At the time, there were two BIA police officers in Supai. It takes a minimum of seven officers to provide full-time police coverage, McNichols and tribal council members agree. Two other detention officers are needed to operate the small jail in Supai. Three years later, when Tomomi Hanamure hiked into the canyon, there were still only two BIA officers in Supai; there were no detention officers.

In a series of interviews conducted over the last year, McNichols said the lack of jailers and jail facilities forced police to curtail arrests. Now, he says, conditions in Supai are as bad as they have ever been. “It’s the most frustrating thing I have ever seen in my life,” he said.

McNichols, who retired from the BIA in 2005 after working 28 years with the Havasupai Tribe, described a community on the verge of collapse. “Every family on the reservation is affected by drugs and alcohol, and that leads to the other abuse, sexual assault and violence,” he said.

The violence has gone unchecked at least partly because federal and tribal officials have not prosecuted minor crimes on the reservation, particularly when they involve only Native Americans, he said. “Very little crime is ever reported,” McNichols said. “Victims don’t report it because they know the perpetrator could be back in the house immediately. The cops don’t write up all the incidents, because they know most will never be prosecuted.” Cases that are prosecuted usually wind up in the Havasupai Tribal Court, which, in McNichols’ judgment, is incapable of dealing properly with criminal matters. “Tribal Court can’t handle it, particularly at a place like Supai, where everybody knows each other, and many people are related,” he said.

Meanwhile, federal agencies don’t want to address crimes on the reservation, he said; the U.S. attorney’s office only files charges for major felonies such as the Hanamure murder. “By the time you get to the rapes and murders, there has been a whole lot of stuff going on to get to that point,” McNichols said.


“There are no rules here,” Randy Wescagome’s father, Billy Wescogame Sr., said as the sun rose above Supai on a crisp Saturday morning late in April. “We’re not in a (boxing) ring. Out here we do anything.” As he spoke, he gestured toward a group of Havasupai youths who were just now staggering home after partying all night. No one worries too much about the law in Supai, Wescogame said, because there rarely is any enforcement. Most minor crimes go ignored, he said. And if a serious confrontation arises, watch out.

“You get near me, man, I’ll chop your hands off, you know?” he said. “You give me a good reason, I’ll put that knife down the middle of your spine, so you don’t get back up.”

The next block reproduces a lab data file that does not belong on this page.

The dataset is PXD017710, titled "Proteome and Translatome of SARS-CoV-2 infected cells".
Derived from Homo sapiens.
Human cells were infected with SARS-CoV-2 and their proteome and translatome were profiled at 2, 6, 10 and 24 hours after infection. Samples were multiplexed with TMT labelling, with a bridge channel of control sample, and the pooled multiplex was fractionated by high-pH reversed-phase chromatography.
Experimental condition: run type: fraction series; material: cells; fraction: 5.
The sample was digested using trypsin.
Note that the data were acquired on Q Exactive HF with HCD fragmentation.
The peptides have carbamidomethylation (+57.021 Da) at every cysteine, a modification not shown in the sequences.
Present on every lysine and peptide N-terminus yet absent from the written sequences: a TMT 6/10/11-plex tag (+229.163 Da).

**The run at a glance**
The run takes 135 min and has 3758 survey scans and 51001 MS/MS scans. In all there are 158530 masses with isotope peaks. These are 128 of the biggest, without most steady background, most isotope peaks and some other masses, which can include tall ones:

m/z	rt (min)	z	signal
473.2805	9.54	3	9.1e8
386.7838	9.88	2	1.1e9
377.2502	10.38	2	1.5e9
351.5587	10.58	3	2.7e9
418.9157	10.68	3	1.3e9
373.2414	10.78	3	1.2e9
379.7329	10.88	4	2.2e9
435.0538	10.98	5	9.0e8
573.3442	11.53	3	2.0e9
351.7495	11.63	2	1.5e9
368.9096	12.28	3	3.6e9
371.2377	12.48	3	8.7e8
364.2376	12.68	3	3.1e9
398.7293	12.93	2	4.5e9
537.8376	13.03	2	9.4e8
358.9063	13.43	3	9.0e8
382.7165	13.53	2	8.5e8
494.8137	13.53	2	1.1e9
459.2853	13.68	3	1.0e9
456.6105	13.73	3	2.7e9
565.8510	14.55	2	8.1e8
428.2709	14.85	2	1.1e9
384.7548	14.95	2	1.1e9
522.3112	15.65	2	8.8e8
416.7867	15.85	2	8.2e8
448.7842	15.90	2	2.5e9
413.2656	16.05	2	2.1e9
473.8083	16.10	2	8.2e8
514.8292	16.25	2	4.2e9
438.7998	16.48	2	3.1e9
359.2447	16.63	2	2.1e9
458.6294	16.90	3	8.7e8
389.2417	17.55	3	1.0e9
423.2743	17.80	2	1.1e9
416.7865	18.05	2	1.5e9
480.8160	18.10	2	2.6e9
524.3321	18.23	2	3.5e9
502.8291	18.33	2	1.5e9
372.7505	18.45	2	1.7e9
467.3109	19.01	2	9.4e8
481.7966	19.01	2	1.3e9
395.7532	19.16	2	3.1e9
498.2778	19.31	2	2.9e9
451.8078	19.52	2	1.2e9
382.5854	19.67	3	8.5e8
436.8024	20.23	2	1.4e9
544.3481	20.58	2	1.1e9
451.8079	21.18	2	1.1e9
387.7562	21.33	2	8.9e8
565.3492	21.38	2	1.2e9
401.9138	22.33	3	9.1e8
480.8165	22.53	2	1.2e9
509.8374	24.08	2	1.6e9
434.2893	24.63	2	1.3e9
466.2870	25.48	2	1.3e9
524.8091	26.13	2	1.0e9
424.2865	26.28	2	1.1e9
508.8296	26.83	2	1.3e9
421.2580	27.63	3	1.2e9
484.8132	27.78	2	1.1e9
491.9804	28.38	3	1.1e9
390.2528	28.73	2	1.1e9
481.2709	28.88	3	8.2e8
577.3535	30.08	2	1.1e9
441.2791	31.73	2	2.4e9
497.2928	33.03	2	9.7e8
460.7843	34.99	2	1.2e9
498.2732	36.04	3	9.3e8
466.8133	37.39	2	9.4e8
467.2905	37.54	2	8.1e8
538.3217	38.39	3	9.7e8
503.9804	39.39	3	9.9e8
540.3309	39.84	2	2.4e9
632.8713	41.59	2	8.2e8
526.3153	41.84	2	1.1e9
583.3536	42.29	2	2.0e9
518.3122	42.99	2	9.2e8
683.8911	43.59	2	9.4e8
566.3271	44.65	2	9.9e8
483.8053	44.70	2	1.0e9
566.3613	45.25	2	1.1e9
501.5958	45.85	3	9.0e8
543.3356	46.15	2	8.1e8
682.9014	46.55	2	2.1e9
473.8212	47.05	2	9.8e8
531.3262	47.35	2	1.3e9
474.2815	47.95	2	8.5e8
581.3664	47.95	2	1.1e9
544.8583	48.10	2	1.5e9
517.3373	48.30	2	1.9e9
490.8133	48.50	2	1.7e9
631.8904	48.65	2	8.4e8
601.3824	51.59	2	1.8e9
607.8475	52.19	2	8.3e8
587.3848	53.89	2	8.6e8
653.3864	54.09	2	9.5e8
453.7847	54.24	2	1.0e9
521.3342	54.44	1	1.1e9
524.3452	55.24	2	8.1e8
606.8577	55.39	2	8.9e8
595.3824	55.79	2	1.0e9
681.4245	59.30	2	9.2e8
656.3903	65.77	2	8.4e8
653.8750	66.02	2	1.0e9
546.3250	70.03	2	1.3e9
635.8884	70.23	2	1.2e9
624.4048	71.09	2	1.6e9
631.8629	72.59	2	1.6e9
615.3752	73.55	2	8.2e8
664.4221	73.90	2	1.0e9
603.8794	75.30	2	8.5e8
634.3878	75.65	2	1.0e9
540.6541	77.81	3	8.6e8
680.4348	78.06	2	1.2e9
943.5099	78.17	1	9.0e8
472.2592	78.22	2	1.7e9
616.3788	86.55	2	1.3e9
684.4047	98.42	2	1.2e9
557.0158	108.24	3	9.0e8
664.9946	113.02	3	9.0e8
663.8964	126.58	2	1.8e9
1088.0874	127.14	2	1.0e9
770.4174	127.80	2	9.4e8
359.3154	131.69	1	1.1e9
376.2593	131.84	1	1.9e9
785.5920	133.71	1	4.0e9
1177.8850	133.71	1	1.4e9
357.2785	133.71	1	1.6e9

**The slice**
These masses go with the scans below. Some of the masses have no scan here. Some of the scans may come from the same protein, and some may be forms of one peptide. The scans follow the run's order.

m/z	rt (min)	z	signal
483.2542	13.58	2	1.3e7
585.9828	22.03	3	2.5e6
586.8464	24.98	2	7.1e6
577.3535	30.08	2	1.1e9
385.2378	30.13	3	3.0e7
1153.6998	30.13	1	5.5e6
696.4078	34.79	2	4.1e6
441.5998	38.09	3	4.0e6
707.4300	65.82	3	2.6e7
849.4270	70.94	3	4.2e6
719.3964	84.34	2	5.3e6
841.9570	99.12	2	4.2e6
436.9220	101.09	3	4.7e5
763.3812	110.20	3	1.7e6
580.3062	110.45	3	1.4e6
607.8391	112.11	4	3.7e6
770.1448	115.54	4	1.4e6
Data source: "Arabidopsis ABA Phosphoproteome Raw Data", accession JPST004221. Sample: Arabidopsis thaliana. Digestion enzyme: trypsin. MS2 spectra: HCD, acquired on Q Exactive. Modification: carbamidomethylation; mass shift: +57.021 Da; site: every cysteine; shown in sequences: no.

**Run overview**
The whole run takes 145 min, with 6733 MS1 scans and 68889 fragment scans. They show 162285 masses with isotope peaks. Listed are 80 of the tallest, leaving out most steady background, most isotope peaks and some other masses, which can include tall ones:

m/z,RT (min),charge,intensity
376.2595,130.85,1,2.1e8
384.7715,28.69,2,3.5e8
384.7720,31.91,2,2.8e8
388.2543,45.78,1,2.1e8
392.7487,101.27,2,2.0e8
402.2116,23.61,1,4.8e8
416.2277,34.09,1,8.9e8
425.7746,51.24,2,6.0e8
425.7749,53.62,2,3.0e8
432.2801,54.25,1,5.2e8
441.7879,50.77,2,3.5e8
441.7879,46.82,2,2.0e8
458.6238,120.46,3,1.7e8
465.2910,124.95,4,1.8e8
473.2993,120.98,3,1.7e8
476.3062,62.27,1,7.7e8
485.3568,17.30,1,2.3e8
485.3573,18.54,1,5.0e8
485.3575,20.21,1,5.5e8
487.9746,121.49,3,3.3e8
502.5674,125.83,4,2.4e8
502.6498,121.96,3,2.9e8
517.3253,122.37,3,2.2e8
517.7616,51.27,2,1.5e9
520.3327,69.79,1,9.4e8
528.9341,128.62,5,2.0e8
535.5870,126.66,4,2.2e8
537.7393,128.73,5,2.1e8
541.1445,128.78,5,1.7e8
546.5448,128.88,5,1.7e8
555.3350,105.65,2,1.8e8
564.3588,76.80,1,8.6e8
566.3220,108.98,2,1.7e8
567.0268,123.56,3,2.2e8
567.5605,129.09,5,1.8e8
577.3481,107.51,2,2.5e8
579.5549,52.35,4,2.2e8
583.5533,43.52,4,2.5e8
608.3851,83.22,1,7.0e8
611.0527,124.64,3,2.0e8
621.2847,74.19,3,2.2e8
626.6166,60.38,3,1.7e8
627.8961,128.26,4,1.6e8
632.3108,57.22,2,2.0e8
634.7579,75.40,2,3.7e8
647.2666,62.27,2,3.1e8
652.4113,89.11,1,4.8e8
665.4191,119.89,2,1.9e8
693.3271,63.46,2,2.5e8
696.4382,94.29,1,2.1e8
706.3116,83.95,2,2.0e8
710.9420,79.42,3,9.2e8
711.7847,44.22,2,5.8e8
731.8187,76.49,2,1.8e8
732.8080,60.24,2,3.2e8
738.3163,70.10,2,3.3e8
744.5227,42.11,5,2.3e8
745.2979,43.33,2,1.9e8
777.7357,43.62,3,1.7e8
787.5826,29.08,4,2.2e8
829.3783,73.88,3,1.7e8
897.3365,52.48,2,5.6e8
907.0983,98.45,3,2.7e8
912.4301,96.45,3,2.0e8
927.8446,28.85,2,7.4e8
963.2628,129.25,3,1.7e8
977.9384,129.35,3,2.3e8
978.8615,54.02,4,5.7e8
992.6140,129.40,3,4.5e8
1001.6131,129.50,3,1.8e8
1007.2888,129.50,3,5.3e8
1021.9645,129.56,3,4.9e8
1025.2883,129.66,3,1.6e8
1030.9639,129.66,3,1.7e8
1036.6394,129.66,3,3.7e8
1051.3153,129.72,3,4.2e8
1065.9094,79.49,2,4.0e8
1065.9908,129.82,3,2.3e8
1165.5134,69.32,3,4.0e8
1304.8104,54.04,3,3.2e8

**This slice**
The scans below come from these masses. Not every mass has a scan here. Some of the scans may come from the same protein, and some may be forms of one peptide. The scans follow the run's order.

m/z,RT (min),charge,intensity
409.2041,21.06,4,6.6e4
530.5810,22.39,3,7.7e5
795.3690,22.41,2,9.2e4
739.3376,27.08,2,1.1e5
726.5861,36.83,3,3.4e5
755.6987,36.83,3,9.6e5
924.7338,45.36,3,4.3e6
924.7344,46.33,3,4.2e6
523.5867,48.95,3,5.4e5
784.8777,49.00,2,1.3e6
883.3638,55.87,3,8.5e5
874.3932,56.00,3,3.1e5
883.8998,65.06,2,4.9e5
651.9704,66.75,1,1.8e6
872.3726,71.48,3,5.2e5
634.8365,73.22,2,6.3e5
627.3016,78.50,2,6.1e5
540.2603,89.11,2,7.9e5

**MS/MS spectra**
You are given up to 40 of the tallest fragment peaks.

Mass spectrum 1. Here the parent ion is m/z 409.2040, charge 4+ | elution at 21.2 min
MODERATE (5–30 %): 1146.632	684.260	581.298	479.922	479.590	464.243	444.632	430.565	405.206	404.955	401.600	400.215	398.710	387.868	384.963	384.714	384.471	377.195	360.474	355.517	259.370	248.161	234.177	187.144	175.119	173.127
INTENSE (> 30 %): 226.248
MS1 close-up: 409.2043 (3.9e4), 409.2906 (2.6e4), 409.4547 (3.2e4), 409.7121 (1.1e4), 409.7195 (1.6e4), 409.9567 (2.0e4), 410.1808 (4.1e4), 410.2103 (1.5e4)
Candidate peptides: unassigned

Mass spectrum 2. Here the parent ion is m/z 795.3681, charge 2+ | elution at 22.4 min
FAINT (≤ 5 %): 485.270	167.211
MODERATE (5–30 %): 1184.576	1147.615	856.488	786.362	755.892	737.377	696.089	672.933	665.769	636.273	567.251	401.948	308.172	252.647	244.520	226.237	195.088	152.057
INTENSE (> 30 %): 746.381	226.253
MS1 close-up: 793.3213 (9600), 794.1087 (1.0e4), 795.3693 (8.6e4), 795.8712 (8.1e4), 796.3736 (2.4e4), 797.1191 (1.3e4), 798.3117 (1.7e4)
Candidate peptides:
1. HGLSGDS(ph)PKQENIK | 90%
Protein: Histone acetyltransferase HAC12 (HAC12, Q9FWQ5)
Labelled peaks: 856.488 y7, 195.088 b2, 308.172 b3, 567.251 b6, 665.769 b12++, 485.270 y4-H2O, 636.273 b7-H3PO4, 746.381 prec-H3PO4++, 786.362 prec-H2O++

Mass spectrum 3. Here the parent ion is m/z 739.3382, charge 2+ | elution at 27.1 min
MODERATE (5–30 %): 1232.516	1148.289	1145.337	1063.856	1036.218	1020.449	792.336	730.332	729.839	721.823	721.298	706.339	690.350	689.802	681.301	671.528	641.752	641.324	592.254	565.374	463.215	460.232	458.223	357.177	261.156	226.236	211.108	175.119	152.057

Wescogame, 49, wasn’t making a threat; he was simply explaining his view of the reality of Supai life. Like many Havasupai, he’s been locked up, often for off-reservation activities. His arms are covered with tattoos. At 5-foot-9 and 185 pounds, with a couple of front teeth missing, he has a frightening appearance that is completely at odds with his forthright, friendly manner.

The elder Wescogame said he quit drinking during his last stint in prison and turned his life around with the help of the Native American Church. (The most widespread indigenous religion among Native Americans, the church blends Christianity, the ritual use of the hallucinogenic cactus peyote, and aspects of Buddhism. It frowns on the use of alcohol and recreational drugs.) Now, Billy Wescogame said, he minds his own business and is focused on raising a second family with his current wife, who serves on the Havasupai Tribal Council. But he can’t avoid the reality that one of his sons is charged with murder.

On Feb. 26, 2006, Randy Wescogame was released from juvenile probation and turned loose from the Canyon State Academy, a boarding school for troubled juveniles in Queen Creek, Ariz. Billy Wescogame said he met with his son sometime during March or April 2006, and encouraged him to get a job, get an education, and get out of Supai. “I knew if he stayed he was going to get into a lot of trouble,” Billy Wescogame said.

Billy Wescogame said he didn’t see his son again. A few weeks later, Tomomi Hanamure’s body was found in Havasu Creek. BIA police arrested Randy Wescogame on May 31, 2006, in connection with the assault of a tribe member that occurred about a month before the murder. He was held in tribal custody until the FBI arrested him last December for the Hanamure slaying.

Randy Wescogame’s trial is set for June 26 in Prescott, Ariz. With his son facing murder, kidnapping and robbery charges that could lead to multiple life prison sentences, Billy Wescogame offered an apology that he said was addressed to Hanamure’s father. “I’m sorry, man. You know, I feel very bad,” he said.

Billy Wescogame said he thinks Randy may have been present when Hanamure was killed, but the number and angles of the stabbing wounds lead him to believe more than one assailant was involved. If his son is found guilty, though, and if the punishment were left up to him, he wouldn’t settle for life in prison. “I would go straight directly after him, and I would put him away, even if I had to paralyze him for the rest of his life,” Billy Wescogame said. “I believe in an eye for an eye.”